Forums > Photography Talk > my stock photo on Time magazine cover

Photographer

James Jackson Fashion

Posts: 11111

Philadelphia, Pennsylvania, US

Teila K Day Photography wrote:
We throw around terms like "ethics" and "morals", but the truth of the matter is that in general, "business" is a shrewd arena that exists for the purpose of making money.  Period.
I think you're confusing free enterprise with church  ..or disneyland, because when it comes down to it, "ethical standard'' is a fanciful mouthful that we use to describe what is projected and seldom what really 'is'.. not unlike a corporate mission statement wink

No... your argument is the one that is confused... you've confused conducting business properly with conducting business as the 1980's, 1990's, and early 2000's businesses did.  Sure you can do it for a while, but eventually the system breaks down.  You can't feed yourself if you never feed the hungry.

Jul 26 09 05:26 am Link

Photographer

AEV Foto

Posts: 165

Miami, Florida, US

Robert P Baxter wrote:
Ripped off or not, your ego can shine. Congratulations on the accomplishment.

And that accomplishment is what ?

Jul 26 09 05:38 am Link

Photographer

SPierce Photography

Posts: 19791

Amherst, Massachusetts, US

Wow, this absolutely turned from a generally positive thread into one full of whiny photographers who don't like what happened and that they used this guys photo (and i'm reading the other too).  For God's sake, what, we expect Time to hire a photographer to shoot a coin jar for 15,000 dollars? The economy sucks, and it affects everyone. Including time, and several other magazines that could possibly go bankrupt. Do ya'll really think he put that photo up on istock with the intention of it going onto the cover of time magazine? Of course he didn't, there's no way he would have known. Everyone just needs to suck it up and realize that, yeah, this is where the market is right now and until it recovers this is the direction things are heading.

Jul 26 09 05:43 am Link

Photographer

WIP

Posts: 15546

Cheltenham, England, United Kingdom

I'm pretty sure it was for Time mag cover; I did the location hunt being snap shots of different angles of Lloyds building for photographer D. Sherwin who I assisted.
We did the finals on 5x4, sunset.

I doubt if he'd done the shot for less than approx $700 + my location hunt fee. Film/poloroid/processing so add some more $.

This was some years ago and it worked out at 1/2 day rate.. well more like 2-3 hrs.

Jul 26 09 06:05 am Link

Photographer

ledrayphoto

Posts: 1773

Laguna, California, US

Congragulations!

I doubt many here even sell Anything they take for any amount

Jul 26 09 06:11 am Link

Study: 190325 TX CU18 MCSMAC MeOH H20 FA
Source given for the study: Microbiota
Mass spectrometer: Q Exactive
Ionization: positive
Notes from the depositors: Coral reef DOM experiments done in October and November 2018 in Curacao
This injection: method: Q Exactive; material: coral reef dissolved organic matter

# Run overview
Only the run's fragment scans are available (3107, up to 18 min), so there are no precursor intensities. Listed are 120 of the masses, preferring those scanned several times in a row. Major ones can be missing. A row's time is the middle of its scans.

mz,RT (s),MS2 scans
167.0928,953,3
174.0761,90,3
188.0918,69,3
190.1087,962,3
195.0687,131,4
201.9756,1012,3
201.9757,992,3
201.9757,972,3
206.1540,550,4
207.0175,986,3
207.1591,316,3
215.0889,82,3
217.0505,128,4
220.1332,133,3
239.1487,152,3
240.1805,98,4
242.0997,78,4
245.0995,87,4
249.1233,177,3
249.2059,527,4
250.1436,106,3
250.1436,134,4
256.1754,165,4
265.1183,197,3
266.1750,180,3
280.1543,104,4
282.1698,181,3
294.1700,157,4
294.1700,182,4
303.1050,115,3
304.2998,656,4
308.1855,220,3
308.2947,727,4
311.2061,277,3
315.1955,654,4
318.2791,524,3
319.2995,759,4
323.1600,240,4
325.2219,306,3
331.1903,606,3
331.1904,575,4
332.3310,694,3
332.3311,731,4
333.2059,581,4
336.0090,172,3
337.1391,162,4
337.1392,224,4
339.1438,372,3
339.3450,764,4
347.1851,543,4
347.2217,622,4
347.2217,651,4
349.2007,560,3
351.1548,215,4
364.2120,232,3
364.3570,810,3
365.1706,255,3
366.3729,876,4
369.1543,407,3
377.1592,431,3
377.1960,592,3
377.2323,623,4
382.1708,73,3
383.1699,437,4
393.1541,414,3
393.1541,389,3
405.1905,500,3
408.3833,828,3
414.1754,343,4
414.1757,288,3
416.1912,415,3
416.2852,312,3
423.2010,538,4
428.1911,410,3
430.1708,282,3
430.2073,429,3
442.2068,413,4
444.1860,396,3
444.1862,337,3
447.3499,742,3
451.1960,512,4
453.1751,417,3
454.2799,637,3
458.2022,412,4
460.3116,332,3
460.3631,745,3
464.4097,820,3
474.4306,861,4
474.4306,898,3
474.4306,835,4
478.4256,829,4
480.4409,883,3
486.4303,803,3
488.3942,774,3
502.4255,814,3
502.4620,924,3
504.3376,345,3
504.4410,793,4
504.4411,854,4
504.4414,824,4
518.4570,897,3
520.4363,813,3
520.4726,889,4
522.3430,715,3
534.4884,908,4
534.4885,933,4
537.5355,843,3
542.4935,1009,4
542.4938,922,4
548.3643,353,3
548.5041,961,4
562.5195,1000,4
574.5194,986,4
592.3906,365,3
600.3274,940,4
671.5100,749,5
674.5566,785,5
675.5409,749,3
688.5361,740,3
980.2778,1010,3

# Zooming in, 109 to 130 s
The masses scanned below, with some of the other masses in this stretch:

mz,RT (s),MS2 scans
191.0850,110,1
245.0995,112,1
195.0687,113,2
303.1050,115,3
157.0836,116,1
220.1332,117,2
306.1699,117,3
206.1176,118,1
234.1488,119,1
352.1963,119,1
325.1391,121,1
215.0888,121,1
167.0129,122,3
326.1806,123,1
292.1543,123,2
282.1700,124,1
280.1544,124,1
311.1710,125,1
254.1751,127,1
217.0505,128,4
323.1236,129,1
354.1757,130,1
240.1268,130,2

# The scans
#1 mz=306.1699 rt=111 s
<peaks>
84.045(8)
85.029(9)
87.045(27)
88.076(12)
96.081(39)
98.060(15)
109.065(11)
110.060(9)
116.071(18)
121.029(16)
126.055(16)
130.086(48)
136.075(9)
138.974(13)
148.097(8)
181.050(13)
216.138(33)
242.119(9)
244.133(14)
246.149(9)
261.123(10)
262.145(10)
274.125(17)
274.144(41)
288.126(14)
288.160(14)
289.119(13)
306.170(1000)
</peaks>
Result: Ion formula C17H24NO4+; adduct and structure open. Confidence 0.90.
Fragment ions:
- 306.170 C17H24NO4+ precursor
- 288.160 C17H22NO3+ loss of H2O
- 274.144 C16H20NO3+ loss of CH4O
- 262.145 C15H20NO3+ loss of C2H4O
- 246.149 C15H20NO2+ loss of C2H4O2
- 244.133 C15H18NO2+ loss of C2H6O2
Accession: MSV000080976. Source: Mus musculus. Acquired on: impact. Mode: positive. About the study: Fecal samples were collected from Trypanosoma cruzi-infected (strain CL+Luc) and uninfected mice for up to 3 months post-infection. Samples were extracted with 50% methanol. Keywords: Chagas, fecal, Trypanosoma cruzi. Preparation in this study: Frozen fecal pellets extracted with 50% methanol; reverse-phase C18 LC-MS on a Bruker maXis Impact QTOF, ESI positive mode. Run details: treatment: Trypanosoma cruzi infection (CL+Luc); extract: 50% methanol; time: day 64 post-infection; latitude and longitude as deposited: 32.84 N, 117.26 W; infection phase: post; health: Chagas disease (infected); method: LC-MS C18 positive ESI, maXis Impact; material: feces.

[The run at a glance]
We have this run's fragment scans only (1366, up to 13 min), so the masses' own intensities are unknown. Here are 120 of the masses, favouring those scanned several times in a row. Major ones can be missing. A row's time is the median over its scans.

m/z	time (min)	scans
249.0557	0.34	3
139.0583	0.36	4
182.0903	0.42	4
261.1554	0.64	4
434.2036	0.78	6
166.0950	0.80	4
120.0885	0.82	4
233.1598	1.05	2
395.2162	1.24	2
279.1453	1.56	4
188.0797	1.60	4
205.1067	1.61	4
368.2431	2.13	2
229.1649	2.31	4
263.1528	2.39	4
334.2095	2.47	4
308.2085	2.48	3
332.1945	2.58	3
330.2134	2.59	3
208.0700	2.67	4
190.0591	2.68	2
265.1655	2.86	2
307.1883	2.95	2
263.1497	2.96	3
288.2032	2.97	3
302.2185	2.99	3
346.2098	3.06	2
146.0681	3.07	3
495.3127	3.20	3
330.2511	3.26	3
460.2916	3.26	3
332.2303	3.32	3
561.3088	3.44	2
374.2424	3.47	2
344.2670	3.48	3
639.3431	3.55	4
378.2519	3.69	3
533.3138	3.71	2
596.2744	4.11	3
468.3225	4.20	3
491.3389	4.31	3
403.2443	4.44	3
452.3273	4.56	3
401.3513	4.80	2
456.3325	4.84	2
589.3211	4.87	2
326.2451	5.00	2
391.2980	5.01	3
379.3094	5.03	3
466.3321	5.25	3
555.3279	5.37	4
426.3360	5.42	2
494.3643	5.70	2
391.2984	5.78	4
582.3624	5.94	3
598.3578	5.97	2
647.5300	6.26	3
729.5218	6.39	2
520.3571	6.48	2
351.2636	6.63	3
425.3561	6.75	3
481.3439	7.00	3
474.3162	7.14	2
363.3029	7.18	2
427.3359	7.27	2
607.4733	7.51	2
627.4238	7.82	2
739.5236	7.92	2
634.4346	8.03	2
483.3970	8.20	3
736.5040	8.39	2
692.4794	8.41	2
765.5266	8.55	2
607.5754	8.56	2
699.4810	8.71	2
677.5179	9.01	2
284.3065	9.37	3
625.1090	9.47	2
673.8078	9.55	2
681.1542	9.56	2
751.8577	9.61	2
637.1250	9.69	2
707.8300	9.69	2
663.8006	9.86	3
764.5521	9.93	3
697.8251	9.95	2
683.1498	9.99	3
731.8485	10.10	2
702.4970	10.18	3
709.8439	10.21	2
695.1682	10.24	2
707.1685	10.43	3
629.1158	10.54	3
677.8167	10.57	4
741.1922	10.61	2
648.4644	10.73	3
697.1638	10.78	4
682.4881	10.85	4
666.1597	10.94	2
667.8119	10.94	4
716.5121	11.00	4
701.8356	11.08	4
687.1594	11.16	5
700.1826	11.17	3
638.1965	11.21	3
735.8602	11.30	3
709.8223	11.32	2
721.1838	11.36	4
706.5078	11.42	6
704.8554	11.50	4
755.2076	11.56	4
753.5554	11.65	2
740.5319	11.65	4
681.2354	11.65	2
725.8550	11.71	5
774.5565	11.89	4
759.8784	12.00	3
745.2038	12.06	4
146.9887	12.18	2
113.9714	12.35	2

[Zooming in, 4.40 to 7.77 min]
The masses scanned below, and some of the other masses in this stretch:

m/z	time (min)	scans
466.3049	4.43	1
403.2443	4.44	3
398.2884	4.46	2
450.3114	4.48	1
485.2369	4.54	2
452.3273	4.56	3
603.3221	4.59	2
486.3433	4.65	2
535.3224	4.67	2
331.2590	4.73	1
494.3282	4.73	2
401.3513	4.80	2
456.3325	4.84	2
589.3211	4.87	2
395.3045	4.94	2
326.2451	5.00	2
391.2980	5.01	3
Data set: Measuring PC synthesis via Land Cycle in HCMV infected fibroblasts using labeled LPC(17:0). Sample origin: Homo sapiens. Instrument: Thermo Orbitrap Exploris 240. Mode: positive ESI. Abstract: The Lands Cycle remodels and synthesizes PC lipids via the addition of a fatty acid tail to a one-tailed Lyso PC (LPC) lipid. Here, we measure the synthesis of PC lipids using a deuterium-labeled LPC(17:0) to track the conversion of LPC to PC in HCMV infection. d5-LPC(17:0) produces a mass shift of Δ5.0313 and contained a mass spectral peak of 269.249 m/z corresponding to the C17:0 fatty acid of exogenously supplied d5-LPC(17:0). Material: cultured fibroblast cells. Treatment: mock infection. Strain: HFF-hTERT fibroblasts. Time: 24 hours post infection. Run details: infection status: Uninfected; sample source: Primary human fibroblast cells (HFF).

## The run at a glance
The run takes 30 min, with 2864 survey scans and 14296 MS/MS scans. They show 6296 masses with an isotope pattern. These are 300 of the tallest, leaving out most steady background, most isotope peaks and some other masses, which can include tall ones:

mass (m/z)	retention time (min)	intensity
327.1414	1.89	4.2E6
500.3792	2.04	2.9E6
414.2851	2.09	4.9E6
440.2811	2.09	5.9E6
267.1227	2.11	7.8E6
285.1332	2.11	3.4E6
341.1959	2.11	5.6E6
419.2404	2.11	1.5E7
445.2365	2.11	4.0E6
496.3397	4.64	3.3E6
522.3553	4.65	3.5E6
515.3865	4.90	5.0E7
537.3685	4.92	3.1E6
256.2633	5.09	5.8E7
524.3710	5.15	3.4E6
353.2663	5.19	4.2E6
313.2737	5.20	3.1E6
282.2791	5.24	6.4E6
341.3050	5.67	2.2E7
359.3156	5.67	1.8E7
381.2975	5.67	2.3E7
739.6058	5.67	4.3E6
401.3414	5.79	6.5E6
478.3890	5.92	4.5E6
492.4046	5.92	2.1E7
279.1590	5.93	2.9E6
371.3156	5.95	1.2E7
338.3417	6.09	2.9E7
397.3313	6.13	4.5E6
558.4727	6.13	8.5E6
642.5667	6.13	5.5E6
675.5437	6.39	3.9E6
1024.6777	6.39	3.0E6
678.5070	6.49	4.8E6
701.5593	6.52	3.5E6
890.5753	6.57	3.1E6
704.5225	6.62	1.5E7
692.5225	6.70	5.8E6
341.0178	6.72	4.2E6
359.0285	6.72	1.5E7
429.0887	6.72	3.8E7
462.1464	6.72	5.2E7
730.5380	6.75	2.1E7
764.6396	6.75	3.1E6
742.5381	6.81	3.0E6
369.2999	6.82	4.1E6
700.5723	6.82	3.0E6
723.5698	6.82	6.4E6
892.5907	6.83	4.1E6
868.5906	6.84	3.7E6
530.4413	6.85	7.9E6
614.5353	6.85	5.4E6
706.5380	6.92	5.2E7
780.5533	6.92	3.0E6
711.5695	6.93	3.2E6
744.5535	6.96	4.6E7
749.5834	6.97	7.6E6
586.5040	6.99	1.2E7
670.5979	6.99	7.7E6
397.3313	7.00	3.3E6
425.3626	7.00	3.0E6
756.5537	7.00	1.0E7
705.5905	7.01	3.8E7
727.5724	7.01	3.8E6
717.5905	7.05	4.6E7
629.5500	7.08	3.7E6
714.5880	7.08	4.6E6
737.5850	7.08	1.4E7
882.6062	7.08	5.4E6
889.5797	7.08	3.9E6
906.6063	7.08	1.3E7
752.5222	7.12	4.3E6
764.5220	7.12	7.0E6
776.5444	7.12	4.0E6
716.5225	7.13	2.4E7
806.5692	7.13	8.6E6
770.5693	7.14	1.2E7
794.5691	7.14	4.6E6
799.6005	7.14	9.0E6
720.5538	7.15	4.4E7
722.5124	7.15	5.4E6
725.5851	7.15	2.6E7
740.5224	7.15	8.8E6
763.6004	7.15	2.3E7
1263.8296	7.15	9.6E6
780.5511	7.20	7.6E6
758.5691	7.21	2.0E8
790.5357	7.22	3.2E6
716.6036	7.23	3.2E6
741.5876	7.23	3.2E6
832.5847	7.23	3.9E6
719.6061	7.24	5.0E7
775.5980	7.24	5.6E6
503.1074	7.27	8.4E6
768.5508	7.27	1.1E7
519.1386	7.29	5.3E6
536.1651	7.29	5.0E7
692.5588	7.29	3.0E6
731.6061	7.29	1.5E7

Photographer

rp_photo

Posts: 42495

Houston, Texas, US

Robert P Baxter wrote:
Ripped off or not, your ego can shine. Congratulations on the accomplishment.

AEV Foto wrote:
And that accomplishment is what ?

Some are understandably bothered by a peer being happy getting so little and fear the precedent being set.

In the end it's just bragging rights and a measurable credential, but most likely will not impress the typical model or paying customer.

If the image was of a model or bride instead of a jar of coins, he could probably glean a lot more fame and fortune from it.

Jul 26 09 06:12 am Link

Photographer

WIP

Posts: 15546

Cheltenham, England, United Kingdom

R Studios wrote:
last check.. 31.50..lol

It's nice to have a tear/cover well done shot but an assistant get paid more.

Are time(s) really that desperate.

Jul 26 09 06:38 am Link

Photographer

James Jackson Fashion

Posts: 11111

Philadelphia, Pennsylvania, US

SPierce Photography wrote:
For God's sake, what, we expect Time to hire a photographer to shoot a coin jar for 15,000 dollars? The economy sucks, and it affects everyone. Including time, and several other magazines that could possibly go bankrupt.

Time is in no danger of going bankrupt from paying one photographer $15,000 for a cover (and we're all really saying $3,000 to $5,000).  They print over 500,000 copies of that image and SELL IT even if they paid him $15,000 for the coin jar image it would come out to less than $0.03 per print... not to mention the posters that they're printing for $20 a pop of the same cover.

Jul 26 09 06:41 am Link

Photographer

ASYLUM - Tattoo Project

Posts: 362

Washington, District of Columbia, US

Star wrote:
It has been shown that TIME was in violation of 2 parts of the istock contract,

1. they did not pay the correct usage fees of $125 for the image. They needed an extended license

2. istock requires they credit the member name, which TIME failed to do

Both of these are serious offenses, and they should be examined much more closely then they are. You need to contact the APA or EP to see if they have somebody willing  to contact TIME for you. They owe you and istock a bit of money for their breaking of the license agreement.

from the istock website
http://www.istockphoto.com/license_comparison.php

"Editorial purposes: printed magazines, newspapers, editorials, newsletters
Yes, up to 499,999 impressions. You must give credit as follows:"©iStockphoto.com/membername"
Unlimited reproduction/print run license required for 500,000 or more impressions"

They also can not resell the item, like they are doing with their current license.

from the istock website
http://www.istockphoto.com/license_comparison.php

"Items for resale, including prints, posters, calendars, mugs, mousepads, t-shirts, games, etc. No

Items for resale — limited run license required. Note: there are quantity restrictions dependent on the type of item"

Star, please re-read the license agreements.